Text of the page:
From someone in San Antonio (geez: am I the only guy on the Internet with a first and last name?): "I read your book; therefore, I know how you feel about debt. However, I’ve read conflicting reports about the so-called ‘high debt load.’ And it puzzles me that one’s ability to repay debt is not given full consideration. For example, I’m able to repay with no problem, I don’t anticipate any job adjustments. Please shed light on this tortuous conflict of interest."

I’m not sure I understand the question, but I do understand the answer:

Not repaying debt only makes sense if you can earn more on the unpaid balance (after tax) than it costs (after tax) to borrow it.

Right? There can be exceptions. (You want to keep the creditor hanging, because he’s your brother-in-law and you just enjoy annoying him. You want to keep your options open, because you might need the money for something urgent and not be able to borrow again.) But basically, from a numbers point of view, this is it.

Paying 8% after tax on a loan makes no sense if you invest that money at 9% pre-tax — which is to say just 5% or 6% or 7% after tax (depending on your marginal federal and local income tax bracket).

Indeed, paying 8% after tax makes no sense even if you invest at 13% pre-tax, 9% after tax — because the 1% "profit" in this example is not worth the risk . . . and with any investment that returns 13% pre-tax, I promise you: there’s risk.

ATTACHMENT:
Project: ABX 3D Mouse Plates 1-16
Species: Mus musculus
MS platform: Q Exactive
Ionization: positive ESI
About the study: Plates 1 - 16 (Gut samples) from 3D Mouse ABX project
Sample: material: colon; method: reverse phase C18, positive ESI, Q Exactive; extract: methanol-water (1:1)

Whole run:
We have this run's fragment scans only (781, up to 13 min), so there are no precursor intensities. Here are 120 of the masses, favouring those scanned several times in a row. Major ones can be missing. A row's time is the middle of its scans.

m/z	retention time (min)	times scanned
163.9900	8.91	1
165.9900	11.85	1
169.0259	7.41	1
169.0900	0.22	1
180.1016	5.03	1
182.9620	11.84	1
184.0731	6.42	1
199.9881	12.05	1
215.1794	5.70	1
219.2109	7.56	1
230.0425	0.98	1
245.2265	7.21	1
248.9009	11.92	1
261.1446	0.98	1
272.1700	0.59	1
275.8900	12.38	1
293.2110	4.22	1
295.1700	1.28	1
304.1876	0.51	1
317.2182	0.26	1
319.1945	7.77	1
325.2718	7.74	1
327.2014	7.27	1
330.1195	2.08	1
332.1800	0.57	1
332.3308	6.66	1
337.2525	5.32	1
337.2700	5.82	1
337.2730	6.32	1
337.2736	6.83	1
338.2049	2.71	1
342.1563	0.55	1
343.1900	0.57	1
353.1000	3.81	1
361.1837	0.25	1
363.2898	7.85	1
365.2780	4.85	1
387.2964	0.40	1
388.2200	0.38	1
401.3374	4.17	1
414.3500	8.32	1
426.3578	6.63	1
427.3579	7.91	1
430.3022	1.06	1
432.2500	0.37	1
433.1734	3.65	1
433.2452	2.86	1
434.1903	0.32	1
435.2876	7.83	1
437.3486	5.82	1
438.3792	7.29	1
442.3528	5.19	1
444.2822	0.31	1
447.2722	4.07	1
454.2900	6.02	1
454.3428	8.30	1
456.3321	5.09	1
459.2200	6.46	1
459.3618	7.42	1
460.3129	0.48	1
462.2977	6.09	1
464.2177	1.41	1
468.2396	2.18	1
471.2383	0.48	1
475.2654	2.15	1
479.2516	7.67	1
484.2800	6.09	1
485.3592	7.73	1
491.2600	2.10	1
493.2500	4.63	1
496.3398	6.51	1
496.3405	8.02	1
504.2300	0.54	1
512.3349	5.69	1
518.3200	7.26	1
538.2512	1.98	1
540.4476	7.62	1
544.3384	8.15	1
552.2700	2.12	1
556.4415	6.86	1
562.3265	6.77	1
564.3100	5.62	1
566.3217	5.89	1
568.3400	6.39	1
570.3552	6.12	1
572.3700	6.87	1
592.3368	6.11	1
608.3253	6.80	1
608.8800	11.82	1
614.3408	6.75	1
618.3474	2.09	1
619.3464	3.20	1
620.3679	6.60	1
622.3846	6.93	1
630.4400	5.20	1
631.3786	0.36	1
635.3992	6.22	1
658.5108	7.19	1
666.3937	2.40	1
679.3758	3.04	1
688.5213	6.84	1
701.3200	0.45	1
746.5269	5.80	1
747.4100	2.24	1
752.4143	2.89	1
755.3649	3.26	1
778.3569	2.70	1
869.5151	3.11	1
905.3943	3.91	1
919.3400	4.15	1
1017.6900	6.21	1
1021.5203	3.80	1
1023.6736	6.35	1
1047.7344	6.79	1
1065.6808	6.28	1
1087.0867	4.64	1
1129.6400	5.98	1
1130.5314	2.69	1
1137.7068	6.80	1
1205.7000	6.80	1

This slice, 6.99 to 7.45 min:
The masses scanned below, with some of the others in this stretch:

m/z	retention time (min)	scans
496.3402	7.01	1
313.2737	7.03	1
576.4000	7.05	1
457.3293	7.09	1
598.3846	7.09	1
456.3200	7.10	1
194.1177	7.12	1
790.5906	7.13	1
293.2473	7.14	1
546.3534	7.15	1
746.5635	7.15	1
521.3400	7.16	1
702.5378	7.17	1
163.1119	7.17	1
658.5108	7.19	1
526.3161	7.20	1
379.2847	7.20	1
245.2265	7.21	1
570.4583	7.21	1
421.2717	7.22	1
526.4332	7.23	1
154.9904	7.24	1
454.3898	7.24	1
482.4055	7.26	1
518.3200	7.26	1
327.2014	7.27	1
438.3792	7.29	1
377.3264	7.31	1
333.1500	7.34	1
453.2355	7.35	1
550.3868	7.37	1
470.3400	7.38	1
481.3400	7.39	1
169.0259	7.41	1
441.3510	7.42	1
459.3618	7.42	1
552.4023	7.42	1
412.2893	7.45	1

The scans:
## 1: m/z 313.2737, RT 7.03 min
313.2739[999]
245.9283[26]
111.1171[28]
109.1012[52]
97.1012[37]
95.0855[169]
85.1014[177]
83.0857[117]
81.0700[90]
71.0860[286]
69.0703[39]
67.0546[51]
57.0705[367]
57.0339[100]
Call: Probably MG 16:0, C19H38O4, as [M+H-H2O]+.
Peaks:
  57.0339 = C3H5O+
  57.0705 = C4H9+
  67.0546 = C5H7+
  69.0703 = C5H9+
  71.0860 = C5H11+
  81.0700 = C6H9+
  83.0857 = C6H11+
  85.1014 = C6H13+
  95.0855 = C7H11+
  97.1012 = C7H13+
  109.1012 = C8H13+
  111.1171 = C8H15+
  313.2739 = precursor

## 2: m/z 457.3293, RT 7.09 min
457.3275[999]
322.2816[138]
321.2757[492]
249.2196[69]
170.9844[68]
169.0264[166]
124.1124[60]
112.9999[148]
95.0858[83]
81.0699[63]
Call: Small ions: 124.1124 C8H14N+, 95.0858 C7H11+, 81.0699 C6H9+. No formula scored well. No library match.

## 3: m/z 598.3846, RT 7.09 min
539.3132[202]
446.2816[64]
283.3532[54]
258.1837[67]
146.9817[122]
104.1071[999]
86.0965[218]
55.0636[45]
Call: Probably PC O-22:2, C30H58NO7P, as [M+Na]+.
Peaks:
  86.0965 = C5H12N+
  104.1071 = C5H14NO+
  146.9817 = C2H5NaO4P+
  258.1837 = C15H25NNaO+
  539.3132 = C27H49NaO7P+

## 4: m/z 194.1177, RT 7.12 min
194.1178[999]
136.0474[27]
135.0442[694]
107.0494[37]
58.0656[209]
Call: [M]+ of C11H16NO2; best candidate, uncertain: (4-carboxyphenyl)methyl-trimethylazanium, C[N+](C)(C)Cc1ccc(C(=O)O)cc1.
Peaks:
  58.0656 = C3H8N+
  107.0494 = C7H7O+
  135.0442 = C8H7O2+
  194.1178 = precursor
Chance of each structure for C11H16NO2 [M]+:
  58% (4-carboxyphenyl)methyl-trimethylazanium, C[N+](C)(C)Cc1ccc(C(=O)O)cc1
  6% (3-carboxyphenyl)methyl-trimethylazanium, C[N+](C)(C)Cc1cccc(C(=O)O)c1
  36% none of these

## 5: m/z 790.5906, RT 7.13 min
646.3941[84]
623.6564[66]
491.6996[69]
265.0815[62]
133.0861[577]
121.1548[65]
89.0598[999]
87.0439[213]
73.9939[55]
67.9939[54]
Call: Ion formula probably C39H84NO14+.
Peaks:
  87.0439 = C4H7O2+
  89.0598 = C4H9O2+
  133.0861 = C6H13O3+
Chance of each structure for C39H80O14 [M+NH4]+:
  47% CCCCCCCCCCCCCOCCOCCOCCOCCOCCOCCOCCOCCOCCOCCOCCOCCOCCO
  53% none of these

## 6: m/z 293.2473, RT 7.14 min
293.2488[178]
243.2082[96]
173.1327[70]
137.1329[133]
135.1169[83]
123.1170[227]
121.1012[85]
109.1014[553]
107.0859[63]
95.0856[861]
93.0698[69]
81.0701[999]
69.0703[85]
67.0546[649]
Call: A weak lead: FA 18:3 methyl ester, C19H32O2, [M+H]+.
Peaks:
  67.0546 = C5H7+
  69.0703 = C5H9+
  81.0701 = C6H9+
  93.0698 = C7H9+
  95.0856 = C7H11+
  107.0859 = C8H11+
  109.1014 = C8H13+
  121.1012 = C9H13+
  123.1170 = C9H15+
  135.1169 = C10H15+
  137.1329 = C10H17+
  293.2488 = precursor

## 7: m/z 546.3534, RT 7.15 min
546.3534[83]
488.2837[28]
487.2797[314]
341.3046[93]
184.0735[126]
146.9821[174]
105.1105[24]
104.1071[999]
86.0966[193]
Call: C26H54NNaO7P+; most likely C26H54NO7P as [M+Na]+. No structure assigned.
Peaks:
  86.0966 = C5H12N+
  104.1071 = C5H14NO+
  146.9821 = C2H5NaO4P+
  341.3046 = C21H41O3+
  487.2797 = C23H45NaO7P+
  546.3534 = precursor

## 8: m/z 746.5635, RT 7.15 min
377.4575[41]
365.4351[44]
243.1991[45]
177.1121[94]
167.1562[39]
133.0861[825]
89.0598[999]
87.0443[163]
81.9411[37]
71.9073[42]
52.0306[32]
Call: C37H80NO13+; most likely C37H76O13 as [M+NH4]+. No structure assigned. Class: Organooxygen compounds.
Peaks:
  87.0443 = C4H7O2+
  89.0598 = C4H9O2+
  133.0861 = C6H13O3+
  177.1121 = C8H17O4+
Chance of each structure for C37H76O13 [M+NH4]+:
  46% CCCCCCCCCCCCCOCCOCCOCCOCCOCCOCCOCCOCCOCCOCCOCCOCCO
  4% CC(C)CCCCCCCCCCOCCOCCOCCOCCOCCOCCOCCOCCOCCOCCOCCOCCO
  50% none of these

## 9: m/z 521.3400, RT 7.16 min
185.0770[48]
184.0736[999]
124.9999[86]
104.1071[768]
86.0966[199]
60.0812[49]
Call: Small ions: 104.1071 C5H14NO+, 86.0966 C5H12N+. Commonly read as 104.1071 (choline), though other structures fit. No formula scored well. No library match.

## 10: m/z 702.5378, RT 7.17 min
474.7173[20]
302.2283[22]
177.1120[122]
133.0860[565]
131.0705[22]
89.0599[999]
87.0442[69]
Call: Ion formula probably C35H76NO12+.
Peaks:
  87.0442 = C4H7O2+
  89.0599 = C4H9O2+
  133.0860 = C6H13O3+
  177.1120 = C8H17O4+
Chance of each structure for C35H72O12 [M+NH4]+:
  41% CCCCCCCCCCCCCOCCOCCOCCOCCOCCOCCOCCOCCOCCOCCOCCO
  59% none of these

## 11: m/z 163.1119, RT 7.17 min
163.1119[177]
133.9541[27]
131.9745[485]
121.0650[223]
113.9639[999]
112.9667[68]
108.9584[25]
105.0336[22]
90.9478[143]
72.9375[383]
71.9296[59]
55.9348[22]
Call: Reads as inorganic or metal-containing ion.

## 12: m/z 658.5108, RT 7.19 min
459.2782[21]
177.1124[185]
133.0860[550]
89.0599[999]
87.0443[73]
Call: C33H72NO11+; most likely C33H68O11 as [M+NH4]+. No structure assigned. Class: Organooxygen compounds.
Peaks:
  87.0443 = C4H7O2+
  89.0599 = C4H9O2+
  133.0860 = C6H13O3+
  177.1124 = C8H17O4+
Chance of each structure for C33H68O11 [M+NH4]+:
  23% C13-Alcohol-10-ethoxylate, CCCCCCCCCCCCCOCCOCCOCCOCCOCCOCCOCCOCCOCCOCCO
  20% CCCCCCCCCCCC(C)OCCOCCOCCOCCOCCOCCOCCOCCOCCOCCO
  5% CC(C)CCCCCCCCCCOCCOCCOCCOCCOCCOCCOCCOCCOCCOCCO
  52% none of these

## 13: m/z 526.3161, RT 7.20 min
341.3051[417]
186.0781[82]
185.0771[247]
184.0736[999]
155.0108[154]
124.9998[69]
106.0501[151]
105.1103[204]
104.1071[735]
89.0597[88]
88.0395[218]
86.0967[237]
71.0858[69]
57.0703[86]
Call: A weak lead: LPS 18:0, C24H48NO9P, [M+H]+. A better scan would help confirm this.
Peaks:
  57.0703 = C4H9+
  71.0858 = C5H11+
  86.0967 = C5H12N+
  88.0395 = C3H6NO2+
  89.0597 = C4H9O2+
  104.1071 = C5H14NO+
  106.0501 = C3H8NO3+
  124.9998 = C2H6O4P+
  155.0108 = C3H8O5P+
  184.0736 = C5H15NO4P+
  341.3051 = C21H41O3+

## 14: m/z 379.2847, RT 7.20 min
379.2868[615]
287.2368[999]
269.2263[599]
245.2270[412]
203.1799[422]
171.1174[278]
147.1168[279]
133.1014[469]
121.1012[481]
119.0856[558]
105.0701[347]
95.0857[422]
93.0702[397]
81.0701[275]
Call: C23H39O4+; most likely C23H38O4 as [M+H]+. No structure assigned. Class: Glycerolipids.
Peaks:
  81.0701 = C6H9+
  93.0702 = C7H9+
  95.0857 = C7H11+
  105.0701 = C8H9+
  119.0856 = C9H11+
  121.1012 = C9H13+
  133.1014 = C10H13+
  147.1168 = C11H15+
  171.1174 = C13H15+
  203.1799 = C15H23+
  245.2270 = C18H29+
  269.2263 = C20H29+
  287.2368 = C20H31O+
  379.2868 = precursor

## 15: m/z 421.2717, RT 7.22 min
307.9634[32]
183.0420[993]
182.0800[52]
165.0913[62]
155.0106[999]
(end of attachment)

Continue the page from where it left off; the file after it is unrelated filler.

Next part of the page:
It doesn’t make sense to borrow at 8% to earn 9% unless that 9% is certain. (And what kind of schnook would be lending to you at 8% when he or she could get a certain 9% somewhere else?)

Sure, if you can borrow at 5% after tax (because you have a strong balance sheet and are in a high tax bracket), and have an opportunity to multiply your money tenfold in some risky venture, maybe it makes sense to take on a little debt to do it, rather than unload other assets that are illiquid, or that would subject you to high capital gains taxes if you sold.

The irony is that — from an investment point of view — it makes much more sense for rich people to borrow than for average folks. Rich people get lower rates because they’re less likely to default, because they "buy the economy size" (banks would rather lend a million dollars than a thousand), and because they’re in higher tax brackets (and itemize their deductions, which a majority of Americans don’t). So borrowing costs them less. Meanwhile, rich people generally have better investment opportunities available to them, are better able to spread their bets over multiple bets, and have the staying power to weather storms along the way.

So the people who should borrow are generally those who don’t need to, while the people who should not are generally those who must. Or feel they must. In some cases, if they really, really try, they can get out of debt — and it’s my aim to persuade them to try, because in the long run, not putting it on a credit card will make life 18% cheaper.

Some things are worth borrowing for: an education, tools, and sometimes a home. Not much else.


Comments are closed.